Debris slide and debris flow historical events in the Appalachians south of the glacial border
Published:January 01, 1987
G. Michael Clark, 1987. "Debris slide and debris flow historical events in the Appalachians south of the glacial border", Debris Flows/Avalanches, John E. Costa, Gerald F. Wieczorek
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The central and southern Appalachian region experiences intense rainfall events that trigger episodes of debris slides and debris flows. High rainfalls may be preceded by wet periods, normal conditions, or droughts, and still result in rapid mass movements. Most slides and flows occur in existing hillslope depressions and move downslope. The bedrock-soil contact is the most common movement interface, although slippage and flowage are also common in deep soils. Lithologic, structural, soil, vegetative, and land-use influences on mass movements are identifiable in some areas, yet not apparent in others.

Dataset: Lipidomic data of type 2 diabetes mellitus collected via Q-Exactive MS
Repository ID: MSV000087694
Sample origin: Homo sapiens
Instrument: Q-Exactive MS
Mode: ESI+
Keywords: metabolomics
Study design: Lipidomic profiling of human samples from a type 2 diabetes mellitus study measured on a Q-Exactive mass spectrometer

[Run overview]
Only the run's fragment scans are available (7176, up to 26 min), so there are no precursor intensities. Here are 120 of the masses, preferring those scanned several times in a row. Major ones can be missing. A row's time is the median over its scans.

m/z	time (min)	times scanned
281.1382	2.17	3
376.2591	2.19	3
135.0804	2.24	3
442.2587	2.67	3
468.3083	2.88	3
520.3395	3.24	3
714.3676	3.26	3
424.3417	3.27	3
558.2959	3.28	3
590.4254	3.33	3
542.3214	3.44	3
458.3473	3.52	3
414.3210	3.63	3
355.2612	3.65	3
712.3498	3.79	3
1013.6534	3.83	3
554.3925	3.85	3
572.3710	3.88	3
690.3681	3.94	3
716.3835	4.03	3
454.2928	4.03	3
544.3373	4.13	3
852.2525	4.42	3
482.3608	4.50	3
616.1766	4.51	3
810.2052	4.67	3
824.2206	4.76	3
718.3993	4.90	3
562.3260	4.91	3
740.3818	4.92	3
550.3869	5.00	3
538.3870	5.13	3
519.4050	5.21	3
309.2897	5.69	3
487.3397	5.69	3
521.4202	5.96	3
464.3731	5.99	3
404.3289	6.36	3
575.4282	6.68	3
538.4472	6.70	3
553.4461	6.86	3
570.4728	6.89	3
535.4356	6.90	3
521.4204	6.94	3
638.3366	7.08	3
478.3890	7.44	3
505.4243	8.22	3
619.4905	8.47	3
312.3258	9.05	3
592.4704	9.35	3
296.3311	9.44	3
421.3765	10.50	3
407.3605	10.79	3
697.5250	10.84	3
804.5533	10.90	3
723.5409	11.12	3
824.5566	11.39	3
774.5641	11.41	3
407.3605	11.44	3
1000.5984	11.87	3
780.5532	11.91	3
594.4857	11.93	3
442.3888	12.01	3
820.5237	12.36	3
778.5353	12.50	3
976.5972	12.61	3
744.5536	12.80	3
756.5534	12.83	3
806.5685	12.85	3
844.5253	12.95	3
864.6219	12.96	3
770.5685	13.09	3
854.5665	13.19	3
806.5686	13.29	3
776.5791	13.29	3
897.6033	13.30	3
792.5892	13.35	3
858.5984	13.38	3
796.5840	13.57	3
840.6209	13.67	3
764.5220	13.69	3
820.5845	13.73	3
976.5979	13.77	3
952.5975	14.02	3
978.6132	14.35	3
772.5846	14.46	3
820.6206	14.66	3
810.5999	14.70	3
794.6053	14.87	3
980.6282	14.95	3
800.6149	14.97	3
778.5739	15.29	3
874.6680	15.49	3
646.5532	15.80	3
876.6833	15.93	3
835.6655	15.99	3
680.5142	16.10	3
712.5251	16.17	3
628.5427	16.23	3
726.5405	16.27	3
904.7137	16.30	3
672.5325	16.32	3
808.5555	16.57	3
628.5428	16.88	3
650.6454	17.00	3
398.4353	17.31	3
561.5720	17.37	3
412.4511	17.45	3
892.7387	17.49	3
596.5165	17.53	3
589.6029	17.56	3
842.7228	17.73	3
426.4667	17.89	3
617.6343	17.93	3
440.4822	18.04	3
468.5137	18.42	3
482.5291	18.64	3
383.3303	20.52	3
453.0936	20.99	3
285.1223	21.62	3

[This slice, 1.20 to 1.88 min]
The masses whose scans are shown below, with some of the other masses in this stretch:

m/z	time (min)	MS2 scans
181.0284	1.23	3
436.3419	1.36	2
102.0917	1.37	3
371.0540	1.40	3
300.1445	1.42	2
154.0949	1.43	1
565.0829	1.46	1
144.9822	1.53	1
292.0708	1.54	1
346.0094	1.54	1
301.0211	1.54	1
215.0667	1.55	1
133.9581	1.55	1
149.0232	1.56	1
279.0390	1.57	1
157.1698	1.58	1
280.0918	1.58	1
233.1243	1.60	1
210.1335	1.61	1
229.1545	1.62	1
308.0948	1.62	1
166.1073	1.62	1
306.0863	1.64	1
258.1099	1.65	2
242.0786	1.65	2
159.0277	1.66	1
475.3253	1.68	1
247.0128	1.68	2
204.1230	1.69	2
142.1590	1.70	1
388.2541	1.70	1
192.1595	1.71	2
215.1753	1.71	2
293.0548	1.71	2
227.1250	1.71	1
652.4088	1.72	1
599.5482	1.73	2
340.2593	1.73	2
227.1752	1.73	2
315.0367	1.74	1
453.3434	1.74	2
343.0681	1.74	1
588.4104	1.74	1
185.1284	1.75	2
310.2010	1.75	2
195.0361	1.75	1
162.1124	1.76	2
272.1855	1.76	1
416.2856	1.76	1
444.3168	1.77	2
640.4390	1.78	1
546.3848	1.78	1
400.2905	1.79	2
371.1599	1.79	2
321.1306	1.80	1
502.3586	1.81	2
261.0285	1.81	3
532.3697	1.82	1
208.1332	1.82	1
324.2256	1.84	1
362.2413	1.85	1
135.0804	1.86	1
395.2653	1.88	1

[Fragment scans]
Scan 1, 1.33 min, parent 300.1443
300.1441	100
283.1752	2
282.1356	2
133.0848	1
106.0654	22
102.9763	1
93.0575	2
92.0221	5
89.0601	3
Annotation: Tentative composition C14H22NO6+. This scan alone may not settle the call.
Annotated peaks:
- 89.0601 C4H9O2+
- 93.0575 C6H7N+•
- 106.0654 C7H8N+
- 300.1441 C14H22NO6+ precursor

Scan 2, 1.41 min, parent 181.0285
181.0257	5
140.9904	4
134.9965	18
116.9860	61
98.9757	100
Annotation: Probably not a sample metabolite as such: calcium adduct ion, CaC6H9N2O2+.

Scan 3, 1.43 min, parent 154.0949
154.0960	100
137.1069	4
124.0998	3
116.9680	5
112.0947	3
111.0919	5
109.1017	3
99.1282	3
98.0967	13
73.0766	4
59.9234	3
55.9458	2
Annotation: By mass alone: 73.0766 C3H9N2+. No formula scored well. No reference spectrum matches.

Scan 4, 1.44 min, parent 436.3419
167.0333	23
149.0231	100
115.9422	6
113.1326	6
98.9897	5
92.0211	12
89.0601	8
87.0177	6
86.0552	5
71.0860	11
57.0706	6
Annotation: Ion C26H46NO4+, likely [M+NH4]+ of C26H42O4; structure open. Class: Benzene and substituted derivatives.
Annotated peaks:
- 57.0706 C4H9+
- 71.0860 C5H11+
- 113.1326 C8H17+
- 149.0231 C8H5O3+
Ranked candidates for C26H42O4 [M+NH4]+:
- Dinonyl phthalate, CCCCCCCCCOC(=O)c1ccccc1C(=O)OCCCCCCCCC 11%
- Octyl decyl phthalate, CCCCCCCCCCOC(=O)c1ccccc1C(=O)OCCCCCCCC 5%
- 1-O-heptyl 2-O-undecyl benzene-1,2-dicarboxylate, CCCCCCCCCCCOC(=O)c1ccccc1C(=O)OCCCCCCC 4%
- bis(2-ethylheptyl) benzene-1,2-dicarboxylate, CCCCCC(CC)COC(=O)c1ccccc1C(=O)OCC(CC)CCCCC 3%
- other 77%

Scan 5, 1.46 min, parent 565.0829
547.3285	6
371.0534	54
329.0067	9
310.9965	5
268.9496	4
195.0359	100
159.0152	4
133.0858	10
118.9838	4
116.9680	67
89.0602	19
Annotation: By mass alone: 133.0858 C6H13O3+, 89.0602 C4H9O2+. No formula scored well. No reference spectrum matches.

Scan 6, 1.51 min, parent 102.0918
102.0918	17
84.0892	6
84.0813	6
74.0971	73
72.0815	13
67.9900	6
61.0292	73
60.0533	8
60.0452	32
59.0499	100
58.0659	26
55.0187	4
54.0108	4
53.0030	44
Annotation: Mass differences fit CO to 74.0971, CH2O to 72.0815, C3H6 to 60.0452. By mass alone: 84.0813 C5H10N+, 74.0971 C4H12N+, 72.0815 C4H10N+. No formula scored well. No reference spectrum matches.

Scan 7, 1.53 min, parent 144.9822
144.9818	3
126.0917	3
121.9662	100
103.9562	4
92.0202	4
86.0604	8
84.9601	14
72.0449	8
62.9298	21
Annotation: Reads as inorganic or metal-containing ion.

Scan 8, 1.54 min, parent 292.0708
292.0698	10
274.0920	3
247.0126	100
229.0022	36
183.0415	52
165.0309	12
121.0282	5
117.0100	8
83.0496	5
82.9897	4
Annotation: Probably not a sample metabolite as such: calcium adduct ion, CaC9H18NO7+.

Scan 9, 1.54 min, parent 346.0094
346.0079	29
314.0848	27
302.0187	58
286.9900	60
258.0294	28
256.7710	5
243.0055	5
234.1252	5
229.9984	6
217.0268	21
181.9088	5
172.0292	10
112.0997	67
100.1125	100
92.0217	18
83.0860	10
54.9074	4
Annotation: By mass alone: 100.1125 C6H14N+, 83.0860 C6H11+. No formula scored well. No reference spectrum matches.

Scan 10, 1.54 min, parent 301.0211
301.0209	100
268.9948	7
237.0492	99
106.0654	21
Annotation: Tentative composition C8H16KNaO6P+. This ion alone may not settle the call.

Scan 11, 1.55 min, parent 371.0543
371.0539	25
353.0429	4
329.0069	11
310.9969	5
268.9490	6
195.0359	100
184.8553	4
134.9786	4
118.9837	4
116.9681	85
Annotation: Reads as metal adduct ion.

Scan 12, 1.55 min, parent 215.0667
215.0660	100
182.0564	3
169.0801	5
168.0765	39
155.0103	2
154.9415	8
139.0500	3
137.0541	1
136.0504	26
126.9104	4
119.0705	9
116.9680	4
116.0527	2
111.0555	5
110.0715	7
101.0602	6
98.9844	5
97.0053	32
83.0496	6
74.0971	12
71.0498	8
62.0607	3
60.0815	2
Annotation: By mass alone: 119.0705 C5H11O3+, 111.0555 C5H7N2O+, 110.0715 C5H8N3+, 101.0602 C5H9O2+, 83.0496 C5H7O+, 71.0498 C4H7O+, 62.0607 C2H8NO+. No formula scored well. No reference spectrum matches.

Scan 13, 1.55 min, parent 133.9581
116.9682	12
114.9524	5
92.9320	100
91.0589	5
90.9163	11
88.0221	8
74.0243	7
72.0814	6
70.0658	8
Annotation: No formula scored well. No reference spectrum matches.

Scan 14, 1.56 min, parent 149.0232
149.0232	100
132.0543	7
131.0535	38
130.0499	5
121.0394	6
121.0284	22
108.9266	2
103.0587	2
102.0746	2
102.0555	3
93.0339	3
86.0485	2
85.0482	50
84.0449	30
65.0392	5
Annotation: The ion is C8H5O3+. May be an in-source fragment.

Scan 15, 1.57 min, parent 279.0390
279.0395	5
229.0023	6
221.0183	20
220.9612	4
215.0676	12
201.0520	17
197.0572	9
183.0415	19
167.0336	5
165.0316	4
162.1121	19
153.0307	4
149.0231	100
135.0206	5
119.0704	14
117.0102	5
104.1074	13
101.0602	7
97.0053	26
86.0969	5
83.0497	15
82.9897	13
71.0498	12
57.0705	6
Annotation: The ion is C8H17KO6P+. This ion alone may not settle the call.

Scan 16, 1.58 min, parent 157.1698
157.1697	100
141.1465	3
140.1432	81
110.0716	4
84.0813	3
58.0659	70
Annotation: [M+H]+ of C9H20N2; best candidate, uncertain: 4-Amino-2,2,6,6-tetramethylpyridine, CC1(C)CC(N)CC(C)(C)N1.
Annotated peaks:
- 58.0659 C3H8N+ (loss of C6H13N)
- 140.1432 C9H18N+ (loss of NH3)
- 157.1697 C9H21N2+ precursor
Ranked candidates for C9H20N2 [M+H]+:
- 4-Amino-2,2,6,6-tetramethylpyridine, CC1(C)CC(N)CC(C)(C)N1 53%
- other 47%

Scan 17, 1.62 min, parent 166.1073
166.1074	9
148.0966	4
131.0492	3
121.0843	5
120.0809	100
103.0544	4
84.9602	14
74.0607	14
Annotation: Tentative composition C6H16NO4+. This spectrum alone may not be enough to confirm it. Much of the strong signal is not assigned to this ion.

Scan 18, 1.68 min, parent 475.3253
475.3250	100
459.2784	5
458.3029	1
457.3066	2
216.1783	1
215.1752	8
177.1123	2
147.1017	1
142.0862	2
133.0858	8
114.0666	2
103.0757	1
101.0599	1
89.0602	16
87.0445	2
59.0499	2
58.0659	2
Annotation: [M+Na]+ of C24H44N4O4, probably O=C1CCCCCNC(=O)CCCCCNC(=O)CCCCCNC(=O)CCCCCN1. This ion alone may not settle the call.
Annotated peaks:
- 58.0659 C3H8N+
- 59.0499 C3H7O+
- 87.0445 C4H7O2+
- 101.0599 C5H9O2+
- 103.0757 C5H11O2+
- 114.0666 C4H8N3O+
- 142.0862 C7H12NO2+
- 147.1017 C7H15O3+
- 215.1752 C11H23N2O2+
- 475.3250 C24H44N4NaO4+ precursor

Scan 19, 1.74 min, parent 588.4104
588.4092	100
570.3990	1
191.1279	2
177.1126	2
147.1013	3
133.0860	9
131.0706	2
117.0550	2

Better data on precipitation thresholds, movement mechanisms, and slide and flow precursors are urgently needed. Accelerating tourism growth rates and development of mountainous areas are accompanied by greater losses of human property and life caused by slope failures. The dangers of rapid debris slides and flows threaten increasing numbers of people in developing areas.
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Debris flows and debris avalanches are among the most dangerous and destructive natural hazards that affect humans. They claim hundreds of lives and millions of dollars in property loss every year. The past two decades have produced much new scientific and engineering understanding of these occurrences and have led to new methods for mitigating the loss of life and property. These 17 papers pull together much of this recent research and present it in these categories: (1) process, (2) recognition, and (3) mitigation. Much of this work results from cooperative efforts between GSA's Engineering Geology Division and Quaternary Geology & Geomorphology Division.